Alexander Andreyevich Baranov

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Alexander Baranov not only played an active role in the Russian-American Company, but he was also the first governor of Russian Alaska.

Alexander Andreyevich Baranov (Russian: Алекса́ндр Андре́евич Бара́нов) (1746–1819), sometimes spelled Aleksandr or Alexandr and Baranof, was born in 1746 in Kargopol, in St. Petersburg Governorate of the Russian Empire.

Alexander ran away from home at the age of fifteen. He became a successful merchant in Irkutsk, Siberia. He was lured to Russian America, by the growing Maritime Fur Trade there. He became a successful trader there and established and managed trading posts in the Kodiak Island region.

From 1799 to 1818, through Nikolai Rezanov's intervention, he became chief manager for the influential Russian-American Company. He managed all of the company's interests in Russian America, including the Aleutian and Kuril Islands. Activity in the region flourished as trading in sea otters and seals boomed. Baranov convinced native hunters to expand their range to include the coasts of California.[1] Baranov also advocated more educational opportunities for the Alaska Native Americans. Under his leadership, schools were created and frontier communities became less isolated.[2] During Baranov's rule, Russian Orthodox missionaries operated in Russian America.

Baranov was briefly replaced as chief manager and governor in January, 1818, by Russian navy Capt. Lt. Leontii Hagemeister amidst rumors that Baranov had secretly siphoned money to American banks in his own name. A subsequent financial audit by Kirill Khlebnikov disproved the rumors. In October, 1818, Hagemeister appointed Baranov's son-in-law, navy Lt. Semyon Ianovsky, to take his place as chief manager and governor. Two months later, Baranov and Hagemeister left Alaska by ship to return to Russia. The ship headed south on a route that would take it around the Cape of Good Hope. En route, the ship made an extended stopover in the Dutch settlement of Batavia, on the island of Java, then part of the colonial Dutch East Indies (present day Indonesia), in March, 1819. Alexander Andreyevich Baranov became ill there, and soon after the ship resumed its journey he died, and was buried at sea.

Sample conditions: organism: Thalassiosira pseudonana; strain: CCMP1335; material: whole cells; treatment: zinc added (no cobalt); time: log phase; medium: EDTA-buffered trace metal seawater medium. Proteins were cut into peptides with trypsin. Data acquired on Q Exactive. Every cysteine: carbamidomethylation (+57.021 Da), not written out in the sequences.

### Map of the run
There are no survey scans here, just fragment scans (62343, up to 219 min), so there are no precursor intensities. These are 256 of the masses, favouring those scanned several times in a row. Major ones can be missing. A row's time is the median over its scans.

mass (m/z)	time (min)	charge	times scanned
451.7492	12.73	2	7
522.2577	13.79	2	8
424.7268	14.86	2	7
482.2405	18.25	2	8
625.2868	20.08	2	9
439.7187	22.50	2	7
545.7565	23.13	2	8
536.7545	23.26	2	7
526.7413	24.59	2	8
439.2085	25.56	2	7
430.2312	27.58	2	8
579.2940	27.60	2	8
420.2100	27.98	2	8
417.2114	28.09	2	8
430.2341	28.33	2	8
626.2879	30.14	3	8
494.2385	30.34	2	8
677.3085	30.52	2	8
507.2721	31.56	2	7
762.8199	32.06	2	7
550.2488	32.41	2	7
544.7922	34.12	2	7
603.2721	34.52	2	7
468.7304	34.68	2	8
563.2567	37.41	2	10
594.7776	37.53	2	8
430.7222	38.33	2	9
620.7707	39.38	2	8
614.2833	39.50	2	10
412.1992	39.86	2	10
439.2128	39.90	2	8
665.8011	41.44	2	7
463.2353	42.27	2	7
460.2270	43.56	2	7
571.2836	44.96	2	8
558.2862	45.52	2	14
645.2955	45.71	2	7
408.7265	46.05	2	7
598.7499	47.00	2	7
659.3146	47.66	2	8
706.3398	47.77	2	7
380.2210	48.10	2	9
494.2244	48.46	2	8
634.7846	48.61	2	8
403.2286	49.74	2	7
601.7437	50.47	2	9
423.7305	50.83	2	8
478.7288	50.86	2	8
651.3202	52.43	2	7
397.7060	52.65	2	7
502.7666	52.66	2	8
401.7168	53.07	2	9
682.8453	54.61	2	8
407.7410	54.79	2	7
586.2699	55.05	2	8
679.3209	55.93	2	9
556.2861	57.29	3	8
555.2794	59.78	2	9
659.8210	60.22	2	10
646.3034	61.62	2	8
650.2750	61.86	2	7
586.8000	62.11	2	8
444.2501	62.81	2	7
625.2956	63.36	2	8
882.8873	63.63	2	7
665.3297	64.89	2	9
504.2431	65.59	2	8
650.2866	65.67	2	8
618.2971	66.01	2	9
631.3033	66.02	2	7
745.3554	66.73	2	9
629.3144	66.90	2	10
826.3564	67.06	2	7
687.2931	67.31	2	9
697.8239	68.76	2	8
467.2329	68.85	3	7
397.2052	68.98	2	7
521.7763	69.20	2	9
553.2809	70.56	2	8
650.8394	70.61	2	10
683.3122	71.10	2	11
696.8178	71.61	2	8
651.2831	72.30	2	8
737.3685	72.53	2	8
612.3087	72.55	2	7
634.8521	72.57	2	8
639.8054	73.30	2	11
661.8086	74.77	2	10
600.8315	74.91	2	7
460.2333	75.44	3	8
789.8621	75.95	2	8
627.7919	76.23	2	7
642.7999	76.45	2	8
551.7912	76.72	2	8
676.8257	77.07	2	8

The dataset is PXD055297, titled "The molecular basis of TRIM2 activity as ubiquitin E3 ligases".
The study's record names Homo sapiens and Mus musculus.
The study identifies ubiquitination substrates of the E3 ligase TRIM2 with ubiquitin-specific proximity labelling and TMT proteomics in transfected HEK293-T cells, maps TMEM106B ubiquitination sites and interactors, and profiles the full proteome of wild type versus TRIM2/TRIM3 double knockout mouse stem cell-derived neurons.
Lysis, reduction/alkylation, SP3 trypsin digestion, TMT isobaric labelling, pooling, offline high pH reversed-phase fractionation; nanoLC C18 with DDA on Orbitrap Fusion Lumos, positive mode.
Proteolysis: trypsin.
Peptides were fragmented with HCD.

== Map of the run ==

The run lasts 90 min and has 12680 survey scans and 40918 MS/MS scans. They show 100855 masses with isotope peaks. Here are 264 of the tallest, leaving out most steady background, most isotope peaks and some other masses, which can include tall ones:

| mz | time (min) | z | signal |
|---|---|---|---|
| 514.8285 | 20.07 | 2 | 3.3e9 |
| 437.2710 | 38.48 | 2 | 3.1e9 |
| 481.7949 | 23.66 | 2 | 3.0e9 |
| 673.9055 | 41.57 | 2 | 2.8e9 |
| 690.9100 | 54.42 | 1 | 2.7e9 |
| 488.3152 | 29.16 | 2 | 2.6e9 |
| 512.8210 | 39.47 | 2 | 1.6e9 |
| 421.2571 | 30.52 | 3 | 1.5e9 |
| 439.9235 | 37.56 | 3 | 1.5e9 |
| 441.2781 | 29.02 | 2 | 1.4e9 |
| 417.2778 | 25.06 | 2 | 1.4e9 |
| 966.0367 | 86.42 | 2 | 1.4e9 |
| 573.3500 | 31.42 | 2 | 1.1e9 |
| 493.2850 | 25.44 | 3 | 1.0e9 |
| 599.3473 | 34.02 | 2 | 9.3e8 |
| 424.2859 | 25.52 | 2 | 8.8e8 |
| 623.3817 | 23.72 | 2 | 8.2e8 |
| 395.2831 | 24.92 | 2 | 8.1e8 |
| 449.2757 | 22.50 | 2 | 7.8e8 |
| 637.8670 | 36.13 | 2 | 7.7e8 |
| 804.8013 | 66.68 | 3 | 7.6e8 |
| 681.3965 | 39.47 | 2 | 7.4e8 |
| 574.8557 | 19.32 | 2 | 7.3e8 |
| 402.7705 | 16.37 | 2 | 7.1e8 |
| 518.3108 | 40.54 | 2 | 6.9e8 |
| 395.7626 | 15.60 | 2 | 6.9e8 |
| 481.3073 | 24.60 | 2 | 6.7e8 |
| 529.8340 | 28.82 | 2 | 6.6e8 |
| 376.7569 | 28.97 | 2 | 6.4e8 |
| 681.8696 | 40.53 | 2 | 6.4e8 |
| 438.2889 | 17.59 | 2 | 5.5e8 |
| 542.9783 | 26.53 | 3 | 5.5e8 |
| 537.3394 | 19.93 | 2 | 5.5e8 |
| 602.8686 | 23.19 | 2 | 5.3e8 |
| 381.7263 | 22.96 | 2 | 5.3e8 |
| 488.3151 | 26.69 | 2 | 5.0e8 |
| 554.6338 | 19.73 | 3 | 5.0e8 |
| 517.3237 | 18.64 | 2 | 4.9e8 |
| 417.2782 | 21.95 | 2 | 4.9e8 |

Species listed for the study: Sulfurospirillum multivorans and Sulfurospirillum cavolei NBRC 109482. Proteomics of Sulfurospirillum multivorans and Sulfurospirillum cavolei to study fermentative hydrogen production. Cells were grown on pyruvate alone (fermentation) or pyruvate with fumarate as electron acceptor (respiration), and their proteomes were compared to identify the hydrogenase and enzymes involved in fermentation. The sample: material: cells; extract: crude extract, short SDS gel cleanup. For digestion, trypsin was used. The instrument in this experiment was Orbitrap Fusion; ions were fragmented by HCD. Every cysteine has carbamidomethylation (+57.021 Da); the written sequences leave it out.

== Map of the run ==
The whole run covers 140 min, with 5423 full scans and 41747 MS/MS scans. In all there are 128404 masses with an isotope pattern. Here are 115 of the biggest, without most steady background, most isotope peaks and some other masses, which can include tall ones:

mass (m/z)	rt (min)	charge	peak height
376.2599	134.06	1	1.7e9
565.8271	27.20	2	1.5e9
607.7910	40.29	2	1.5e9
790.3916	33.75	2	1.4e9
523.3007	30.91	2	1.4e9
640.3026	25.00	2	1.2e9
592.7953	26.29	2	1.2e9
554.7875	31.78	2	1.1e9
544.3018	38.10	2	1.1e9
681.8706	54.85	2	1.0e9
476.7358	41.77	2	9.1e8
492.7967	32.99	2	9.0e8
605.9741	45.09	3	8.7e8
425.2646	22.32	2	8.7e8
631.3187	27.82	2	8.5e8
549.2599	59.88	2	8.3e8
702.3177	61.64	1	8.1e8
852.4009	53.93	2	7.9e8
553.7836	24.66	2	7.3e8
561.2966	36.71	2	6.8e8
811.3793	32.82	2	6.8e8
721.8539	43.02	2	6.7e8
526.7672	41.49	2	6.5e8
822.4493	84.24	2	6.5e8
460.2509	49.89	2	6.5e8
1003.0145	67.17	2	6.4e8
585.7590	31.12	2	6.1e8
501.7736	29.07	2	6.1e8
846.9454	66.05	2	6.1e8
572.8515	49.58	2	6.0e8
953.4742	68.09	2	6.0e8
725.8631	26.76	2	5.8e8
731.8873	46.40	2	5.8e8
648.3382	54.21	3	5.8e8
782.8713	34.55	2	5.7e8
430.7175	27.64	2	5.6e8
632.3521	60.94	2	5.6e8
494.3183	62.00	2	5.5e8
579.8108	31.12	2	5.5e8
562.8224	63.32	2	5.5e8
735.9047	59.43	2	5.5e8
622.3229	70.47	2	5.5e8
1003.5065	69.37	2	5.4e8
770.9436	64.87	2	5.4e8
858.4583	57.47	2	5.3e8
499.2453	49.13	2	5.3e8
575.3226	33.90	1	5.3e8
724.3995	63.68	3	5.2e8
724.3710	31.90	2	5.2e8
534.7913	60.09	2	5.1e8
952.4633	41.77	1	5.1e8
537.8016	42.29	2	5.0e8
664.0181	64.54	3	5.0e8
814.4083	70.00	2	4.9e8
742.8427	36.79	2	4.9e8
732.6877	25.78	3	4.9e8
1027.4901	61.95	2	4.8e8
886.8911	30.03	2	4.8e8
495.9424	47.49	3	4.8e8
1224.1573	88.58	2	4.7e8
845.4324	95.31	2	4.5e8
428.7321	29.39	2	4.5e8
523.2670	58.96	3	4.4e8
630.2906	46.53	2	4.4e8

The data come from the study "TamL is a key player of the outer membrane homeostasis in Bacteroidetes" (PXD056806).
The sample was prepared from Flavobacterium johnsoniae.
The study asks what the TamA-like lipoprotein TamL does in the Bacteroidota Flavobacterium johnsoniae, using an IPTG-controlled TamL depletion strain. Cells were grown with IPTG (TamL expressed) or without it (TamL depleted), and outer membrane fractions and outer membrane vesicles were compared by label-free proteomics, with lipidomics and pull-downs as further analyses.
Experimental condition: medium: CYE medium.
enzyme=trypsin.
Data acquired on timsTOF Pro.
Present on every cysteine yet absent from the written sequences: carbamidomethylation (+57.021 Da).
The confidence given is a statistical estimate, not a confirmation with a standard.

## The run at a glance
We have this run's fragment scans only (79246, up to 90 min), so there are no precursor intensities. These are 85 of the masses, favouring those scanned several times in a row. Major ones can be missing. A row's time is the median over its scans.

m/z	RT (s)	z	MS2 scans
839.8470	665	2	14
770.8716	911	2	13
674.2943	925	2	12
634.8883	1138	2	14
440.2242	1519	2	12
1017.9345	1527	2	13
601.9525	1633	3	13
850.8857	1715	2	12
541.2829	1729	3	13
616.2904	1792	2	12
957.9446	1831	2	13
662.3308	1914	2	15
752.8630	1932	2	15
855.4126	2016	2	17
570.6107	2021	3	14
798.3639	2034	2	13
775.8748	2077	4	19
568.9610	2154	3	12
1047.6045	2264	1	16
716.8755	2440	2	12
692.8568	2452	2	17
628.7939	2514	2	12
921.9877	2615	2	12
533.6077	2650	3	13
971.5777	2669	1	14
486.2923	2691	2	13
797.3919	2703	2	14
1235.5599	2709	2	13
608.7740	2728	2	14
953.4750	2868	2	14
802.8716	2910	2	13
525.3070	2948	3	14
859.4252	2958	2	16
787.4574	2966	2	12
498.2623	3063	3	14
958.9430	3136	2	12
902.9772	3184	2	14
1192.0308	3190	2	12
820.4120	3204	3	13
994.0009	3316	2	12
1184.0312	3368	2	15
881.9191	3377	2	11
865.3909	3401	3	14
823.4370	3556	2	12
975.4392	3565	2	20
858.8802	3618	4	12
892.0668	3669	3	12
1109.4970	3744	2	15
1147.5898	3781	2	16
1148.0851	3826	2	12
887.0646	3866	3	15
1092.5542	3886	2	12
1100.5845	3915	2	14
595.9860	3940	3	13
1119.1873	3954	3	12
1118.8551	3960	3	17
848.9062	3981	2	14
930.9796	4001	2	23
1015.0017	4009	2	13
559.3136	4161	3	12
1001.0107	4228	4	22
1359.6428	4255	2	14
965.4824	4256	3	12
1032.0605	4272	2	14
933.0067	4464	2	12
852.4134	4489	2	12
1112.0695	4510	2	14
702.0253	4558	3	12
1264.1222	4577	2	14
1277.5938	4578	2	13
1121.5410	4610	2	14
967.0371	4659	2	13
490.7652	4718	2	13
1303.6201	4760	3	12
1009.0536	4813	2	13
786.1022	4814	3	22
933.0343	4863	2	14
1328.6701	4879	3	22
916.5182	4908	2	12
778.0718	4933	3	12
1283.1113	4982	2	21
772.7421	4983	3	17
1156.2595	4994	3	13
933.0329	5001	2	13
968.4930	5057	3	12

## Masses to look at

Baranof Island in Alaska is named after Baranov. In World War II, the United States liberty ship SS Alexander Baranof was named in his honor.

Notes[edit]

  1. ^ Khlebnikov, Kirill T.; BARANOV Chief Manager of the Russian Colonies in America (English translation of 1837 Russian original), Kingston, Ontario, The Limestone Press, 1973, p. 60
  2. ^ Ibid, p. 112

See also[edit]

Literature[edit]

  • Chevigny, Hector; Lord of Alaska - Baranov and the Russian adventure, Portland, Oregon, Binfords & Mort, 1951, LIBRIS-id 2331138
  • Khlebnikov, Kirill T.; BARANOV Chief Manager of the Russian Colonies in America (English translation of 1837 Russian original), Kingston, Ontario, The Limestone Press, 1973, ISBN 0-919642-50-0
  • Engstrom, Elton & Engstromn, Allan,; Alexander Baranov - a Pacific Empire, Juneau, Alaska, Elton Engstrom & Allan Engstrom, 2004, ISBN 0-9645701-3-0
  • Wikisource-logo.svg Wilson, James Grant; Fiske, John, eds. (1900). "Baranoff, Alexander Andrevitch". Appletons' Cyclopædia of American Biography. New York: D. Appleton. 
Government offices
Preceded by
Evstratii Delarov
Chief Manager of the Shelikhov-Golikov Company
1792—1799
Succeeded by
himself as Governor of Russian Colonies in America
Preceded by
new post replacing the Governor of United American Company
Governor of Russian Colonies in America
1799—1818
Succeeded by
Ludwig von Hagemeister